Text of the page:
17 Who could have stood up to the Bolsheviks SocialistsSRsConstituent Assembly elections deny them powerTheir powerful Soviet of Peasants was combined (subsumed) by the Bolshevik dominated Soldiers and Workers SovietGiven some token cabinet positions temporarily
18 Who could have stood up to the Bolsheviks SocialistsLeft SRsAt first loyal to BolsheviksThey like RevolutionNot rulingAnnoyed over Treaty of Brest LitovskAssassinate German AmbassadorWith Cheka helpRise up and start serious insurrectionJuly 4th – 7thCaught Bolsheviks by total surpriseDzerzhinskii arrestedCould have arrested Lenin himselfLatvians put down revolt
19 Who could have stood up to the Bolsheviks SocialistsMensheviksDeclared illegal after success in 5th Soviet electionsBolsheviks gave themselves 5 votes each to get a majority in the SovietClaimed that the Mensheviks had cheatedNobody left to protest at their removal
20 Who could have stood up to the Bolsheviks Nationalist MinoritiesMost content with Bolshevik promise to allow them independenceRemain neutralExcept for LatviansBecome Bolshevik Storm TroopersVery Loyal SDsHappy to fire on RussiansWish to see International Revolution spreadHandsomely rewarded
21 Who could have stood up to the Bolsheviks PeasantsHappy at Land DecreeConcerned at grain seizuresPerturbed by Bolshevik BrutalityFood Requisition UnitsConfused by weak stance of SRsWill revolt in large numbersBut not in a coordinated mannerDislikes White and RedsA plague on both their houses
23 Who could have stood up to the Bolsheviks GermansTemporary Armistice whilst Negotiating Treaty of Brest LitovskBolshevik prevaricationKnow that it will be unpopularLenin isolatedGerman Army resumes advance when negotiations stallPetrograd under threatForced Labour BattalionsEnemy Internment without TrialLenin puts his foot downBolsheviks need time to consolidate against Whites
25 Who could have stood up to the Bolsheviks AlliesAnnoyed at losing Eastern FrontToo busy to join in fullyUSA, Britain, France and Japan send limited soldiers for defensive purposes onlyTo defend stores given to Imperial Russian ArmyJapanese and then USA to defend parts of Trans-Siberian Railway.Give some limited financial aid to WhitesWhen Whites are doing well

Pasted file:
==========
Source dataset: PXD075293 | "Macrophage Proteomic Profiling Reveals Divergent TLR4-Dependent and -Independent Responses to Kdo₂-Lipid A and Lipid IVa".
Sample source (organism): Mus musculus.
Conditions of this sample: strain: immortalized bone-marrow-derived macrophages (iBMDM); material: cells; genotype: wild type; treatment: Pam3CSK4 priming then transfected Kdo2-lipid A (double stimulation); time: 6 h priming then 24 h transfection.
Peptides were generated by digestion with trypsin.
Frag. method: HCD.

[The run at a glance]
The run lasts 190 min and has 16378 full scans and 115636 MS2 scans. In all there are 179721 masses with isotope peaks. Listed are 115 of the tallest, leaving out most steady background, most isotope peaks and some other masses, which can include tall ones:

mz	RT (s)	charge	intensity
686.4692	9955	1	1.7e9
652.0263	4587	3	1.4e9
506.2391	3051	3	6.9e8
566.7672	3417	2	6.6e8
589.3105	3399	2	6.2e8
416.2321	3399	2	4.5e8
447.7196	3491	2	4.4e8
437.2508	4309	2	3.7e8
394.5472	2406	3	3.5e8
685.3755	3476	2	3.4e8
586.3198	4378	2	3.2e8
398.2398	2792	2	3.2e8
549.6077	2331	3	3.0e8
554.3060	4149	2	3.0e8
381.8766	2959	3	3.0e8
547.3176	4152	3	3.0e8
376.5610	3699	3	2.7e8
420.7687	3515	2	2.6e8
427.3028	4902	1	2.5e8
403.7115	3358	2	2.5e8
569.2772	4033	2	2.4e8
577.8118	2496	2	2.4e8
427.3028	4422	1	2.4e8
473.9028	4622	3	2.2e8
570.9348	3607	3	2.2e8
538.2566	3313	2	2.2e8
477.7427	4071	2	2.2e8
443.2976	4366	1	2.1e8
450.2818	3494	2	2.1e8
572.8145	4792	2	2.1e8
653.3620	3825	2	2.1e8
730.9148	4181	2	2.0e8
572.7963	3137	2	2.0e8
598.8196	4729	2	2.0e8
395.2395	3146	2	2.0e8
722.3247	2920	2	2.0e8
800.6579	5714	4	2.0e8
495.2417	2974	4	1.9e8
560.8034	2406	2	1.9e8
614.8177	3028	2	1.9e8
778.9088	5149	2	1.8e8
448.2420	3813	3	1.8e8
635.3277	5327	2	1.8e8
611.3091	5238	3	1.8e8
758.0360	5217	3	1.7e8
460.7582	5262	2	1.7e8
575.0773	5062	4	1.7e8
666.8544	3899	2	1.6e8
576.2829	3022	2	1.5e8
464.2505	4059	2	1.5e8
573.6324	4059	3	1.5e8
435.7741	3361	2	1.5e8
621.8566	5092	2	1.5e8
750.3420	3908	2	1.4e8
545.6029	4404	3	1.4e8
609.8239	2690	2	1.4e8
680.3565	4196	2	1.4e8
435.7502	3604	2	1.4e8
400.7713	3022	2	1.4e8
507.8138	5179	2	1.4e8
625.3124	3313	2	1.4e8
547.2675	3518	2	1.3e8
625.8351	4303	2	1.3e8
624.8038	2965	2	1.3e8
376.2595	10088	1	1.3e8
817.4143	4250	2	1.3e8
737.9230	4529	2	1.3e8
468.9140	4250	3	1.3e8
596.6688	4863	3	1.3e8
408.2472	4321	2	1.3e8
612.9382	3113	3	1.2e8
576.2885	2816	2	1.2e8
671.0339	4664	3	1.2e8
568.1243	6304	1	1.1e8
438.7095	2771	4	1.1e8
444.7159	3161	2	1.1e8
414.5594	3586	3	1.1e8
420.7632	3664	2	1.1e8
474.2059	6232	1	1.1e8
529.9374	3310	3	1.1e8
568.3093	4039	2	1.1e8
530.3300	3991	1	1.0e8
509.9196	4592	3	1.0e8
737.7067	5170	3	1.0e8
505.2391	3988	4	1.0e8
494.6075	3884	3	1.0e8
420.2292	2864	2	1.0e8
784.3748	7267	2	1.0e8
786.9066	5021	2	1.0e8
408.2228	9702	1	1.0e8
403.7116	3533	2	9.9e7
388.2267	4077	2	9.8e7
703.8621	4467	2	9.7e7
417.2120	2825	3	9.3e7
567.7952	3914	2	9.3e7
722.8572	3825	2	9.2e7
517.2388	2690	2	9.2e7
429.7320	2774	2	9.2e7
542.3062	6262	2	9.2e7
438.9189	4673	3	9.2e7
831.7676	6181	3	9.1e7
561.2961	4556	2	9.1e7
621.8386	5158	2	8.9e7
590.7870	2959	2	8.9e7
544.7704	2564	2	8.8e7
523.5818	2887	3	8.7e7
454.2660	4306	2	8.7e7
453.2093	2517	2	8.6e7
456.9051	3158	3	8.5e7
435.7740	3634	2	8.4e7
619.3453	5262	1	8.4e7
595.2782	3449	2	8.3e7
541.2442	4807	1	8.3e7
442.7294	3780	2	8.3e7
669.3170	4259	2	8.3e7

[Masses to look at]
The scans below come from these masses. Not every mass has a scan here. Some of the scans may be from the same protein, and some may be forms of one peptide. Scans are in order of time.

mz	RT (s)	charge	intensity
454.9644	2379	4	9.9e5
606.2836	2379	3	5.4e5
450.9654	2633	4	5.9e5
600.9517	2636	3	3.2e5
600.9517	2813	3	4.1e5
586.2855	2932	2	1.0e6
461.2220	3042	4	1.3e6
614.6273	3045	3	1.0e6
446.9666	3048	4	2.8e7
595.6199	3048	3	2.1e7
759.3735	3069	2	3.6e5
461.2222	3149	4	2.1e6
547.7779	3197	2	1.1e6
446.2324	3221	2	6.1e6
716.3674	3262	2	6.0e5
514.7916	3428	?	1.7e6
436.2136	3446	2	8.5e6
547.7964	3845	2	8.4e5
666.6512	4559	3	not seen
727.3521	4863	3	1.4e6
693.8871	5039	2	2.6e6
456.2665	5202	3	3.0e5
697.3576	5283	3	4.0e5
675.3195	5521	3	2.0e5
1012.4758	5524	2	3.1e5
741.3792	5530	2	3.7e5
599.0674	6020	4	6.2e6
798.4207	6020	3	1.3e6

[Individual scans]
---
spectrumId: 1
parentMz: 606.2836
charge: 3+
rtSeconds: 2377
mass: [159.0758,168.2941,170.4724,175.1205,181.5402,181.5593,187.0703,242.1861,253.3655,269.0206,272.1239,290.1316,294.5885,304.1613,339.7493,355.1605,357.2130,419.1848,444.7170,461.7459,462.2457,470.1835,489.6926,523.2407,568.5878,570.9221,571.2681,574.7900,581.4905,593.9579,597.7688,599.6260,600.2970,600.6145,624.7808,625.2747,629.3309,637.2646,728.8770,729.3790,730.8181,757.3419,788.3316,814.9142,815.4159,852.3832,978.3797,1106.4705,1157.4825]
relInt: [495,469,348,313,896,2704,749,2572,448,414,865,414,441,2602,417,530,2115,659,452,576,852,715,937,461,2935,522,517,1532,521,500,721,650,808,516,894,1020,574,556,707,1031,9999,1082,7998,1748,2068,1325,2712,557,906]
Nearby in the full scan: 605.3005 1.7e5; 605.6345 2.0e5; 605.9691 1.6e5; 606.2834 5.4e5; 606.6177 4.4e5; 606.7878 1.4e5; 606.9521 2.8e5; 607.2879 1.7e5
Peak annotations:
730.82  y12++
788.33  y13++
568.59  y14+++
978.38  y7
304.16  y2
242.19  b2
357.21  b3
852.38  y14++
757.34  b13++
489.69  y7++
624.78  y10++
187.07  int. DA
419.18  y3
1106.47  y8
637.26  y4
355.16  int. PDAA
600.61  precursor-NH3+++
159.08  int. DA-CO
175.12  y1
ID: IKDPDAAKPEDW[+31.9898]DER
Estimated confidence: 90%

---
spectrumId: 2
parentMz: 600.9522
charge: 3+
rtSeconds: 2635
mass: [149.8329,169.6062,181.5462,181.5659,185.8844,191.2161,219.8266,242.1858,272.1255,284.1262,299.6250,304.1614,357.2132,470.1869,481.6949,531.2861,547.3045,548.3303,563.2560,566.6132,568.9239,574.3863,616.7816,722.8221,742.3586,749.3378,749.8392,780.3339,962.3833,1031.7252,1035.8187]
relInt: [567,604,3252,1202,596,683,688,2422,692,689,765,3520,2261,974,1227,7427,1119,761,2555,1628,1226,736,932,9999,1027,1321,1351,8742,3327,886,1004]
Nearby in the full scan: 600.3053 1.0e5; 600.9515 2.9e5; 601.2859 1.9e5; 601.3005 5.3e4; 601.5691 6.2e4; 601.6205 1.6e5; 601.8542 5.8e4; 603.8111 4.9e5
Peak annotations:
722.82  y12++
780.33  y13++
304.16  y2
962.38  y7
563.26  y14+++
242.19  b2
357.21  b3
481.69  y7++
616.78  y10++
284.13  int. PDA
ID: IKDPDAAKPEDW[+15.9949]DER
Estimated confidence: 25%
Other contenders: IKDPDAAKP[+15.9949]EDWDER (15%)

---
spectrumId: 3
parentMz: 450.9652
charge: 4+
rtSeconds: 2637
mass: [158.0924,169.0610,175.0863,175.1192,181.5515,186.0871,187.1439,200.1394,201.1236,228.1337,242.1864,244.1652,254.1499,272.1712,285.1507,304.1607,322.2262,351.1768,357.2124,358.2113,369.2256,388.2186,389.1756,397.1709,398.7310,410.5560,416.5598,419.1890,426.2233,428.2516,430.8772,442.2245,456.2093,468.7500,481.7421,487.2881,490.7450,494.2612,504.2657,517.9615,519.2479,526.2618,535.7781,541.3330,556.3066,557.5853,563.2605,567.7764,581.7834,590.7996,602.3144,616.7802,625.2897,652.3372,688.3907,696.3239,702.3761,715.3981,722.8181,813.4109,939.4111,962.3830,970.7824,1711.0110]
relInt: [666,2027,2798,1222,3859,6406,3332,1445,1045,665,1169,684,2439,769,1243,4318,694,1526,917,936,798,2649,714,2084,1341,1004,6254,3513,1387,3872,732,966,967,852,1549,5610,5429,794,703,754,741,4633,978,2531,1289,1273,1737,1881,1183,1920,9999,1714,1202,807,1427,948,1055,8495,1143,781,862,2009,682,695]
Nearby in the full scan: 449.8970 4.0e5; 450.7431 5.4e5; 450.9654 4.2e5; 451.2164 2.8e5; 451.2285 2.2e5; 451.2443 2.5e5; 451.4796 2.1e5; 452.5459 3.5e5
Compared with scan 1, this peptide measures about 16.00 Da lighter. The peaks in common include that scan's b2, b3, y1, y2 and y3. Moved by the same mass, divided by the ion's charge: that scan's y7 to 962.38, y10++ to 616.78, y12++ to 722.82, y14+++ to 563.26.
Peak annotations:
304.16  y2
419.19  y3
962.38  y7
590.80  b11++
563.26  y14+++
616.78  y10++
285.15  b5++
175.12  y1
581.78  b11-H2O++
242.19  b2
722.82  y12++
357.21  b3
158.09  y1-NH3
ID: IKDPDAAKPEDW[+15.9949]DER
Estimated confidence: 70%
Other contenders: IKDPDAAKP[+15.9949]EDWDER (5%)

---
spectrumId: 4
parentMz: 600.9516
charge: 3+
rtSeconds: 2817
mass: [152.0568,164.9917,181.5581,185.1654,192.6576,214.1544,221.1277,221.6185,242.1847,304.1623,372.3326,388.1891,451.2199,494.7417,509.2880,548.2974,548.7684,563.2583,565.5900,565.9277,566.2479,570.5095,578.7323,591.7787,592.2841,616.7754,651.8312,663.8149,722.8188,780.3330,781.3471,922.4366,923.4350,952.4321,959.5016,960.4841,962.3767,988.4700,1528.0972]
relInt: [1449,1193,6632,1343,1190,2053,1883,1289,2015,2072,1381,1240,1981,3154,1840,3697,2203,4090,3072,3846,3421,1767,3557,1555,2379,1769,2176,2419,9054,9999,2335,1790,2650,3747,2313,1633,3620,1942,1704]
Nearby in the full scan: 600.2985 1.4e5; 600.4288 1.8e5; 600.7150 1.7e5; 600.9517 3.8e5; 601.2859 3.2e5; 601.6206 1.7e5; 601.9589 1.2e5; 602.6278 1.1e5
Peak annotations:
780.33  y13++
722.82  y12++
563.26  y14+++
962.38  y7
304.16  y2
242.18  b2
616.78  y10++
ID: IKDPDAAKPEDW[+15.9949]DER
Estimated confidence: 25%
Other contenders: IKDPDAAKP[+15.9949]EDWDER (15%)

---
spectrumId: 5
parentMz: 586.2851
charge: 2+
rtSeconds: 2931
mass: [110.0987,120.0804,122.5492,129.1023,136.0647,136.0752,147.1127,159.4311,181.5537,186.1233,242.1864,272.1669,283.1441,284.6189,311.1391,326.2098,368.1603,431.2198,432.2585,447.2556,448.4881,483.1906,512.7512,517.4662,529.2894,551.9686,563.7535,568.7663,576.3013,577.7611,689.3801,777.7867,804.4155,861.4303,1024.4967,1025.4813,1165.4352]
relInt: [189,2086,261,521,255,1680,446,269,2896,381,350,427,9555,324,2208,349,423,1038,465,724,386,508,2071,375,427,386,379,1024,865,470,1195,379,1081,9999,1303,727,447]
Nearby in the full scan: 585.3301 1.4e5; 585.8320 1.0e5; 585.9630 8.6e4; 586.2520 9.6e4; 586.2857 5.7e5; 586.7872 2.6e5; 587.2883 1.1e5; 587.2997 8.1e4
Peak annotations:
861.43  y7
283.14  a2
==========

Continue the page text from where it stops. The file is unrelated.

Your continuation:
26 Who could have stood up to the Bolsheviks CzechsEx-Prisoners of WarAustro-Hungarian ArmyOn way to France along Trans-Siberian RailwayTrotsky accidentally starts off Civil War when he tells Czechs to hand over their armamentsAllies ask them to stay in Russia to see if they can start a new front against GermansVery Highly motivated and well trainedTake control of Imperial Russian Gold ReservesSo very wealthy and can buy a lot of supportSet up a rival government with SRs, Kadets and Constituent Assembly Members in Siberia
27 Showing that the Bolsheviks are Serious: The Red Terror Left SR, Savinkov and Czech insurrectionsFannie Kaplan Assassination attemptAugust 30th Seriously wounded LeninLenin wanted Class War:To remove internal rivalsCounter-Revolutionary forcesTo say that there was no going backWe’re in this together ie Execution of Royal FamilyDecree on September 4thHostage taking allowable – to be executed in reprisal for future attacks on BolsheviksRound the clock executions by ChekaDecree on September 5thClass enemies to be isolated in GulagsWhite Guardists to be executed immediately (no trial)Up to 140,000 victims between 1918 and 1920
28 The One Party State! The Dictatorship of the Proletariat Lenin insisted that the Bolshevik Party run the Russian GovernmentThey control the Soviets who run Russian GovernmentIf anything goes wrong, the Bolsheviks can blame the failure on the Government not the partyProblem of not enough Bolsheviks!Massive increase in bureaucracy,000,000,000Attracted by Party CardGiven better housing, food and immunity from prosecutionOld Timers versus Careerists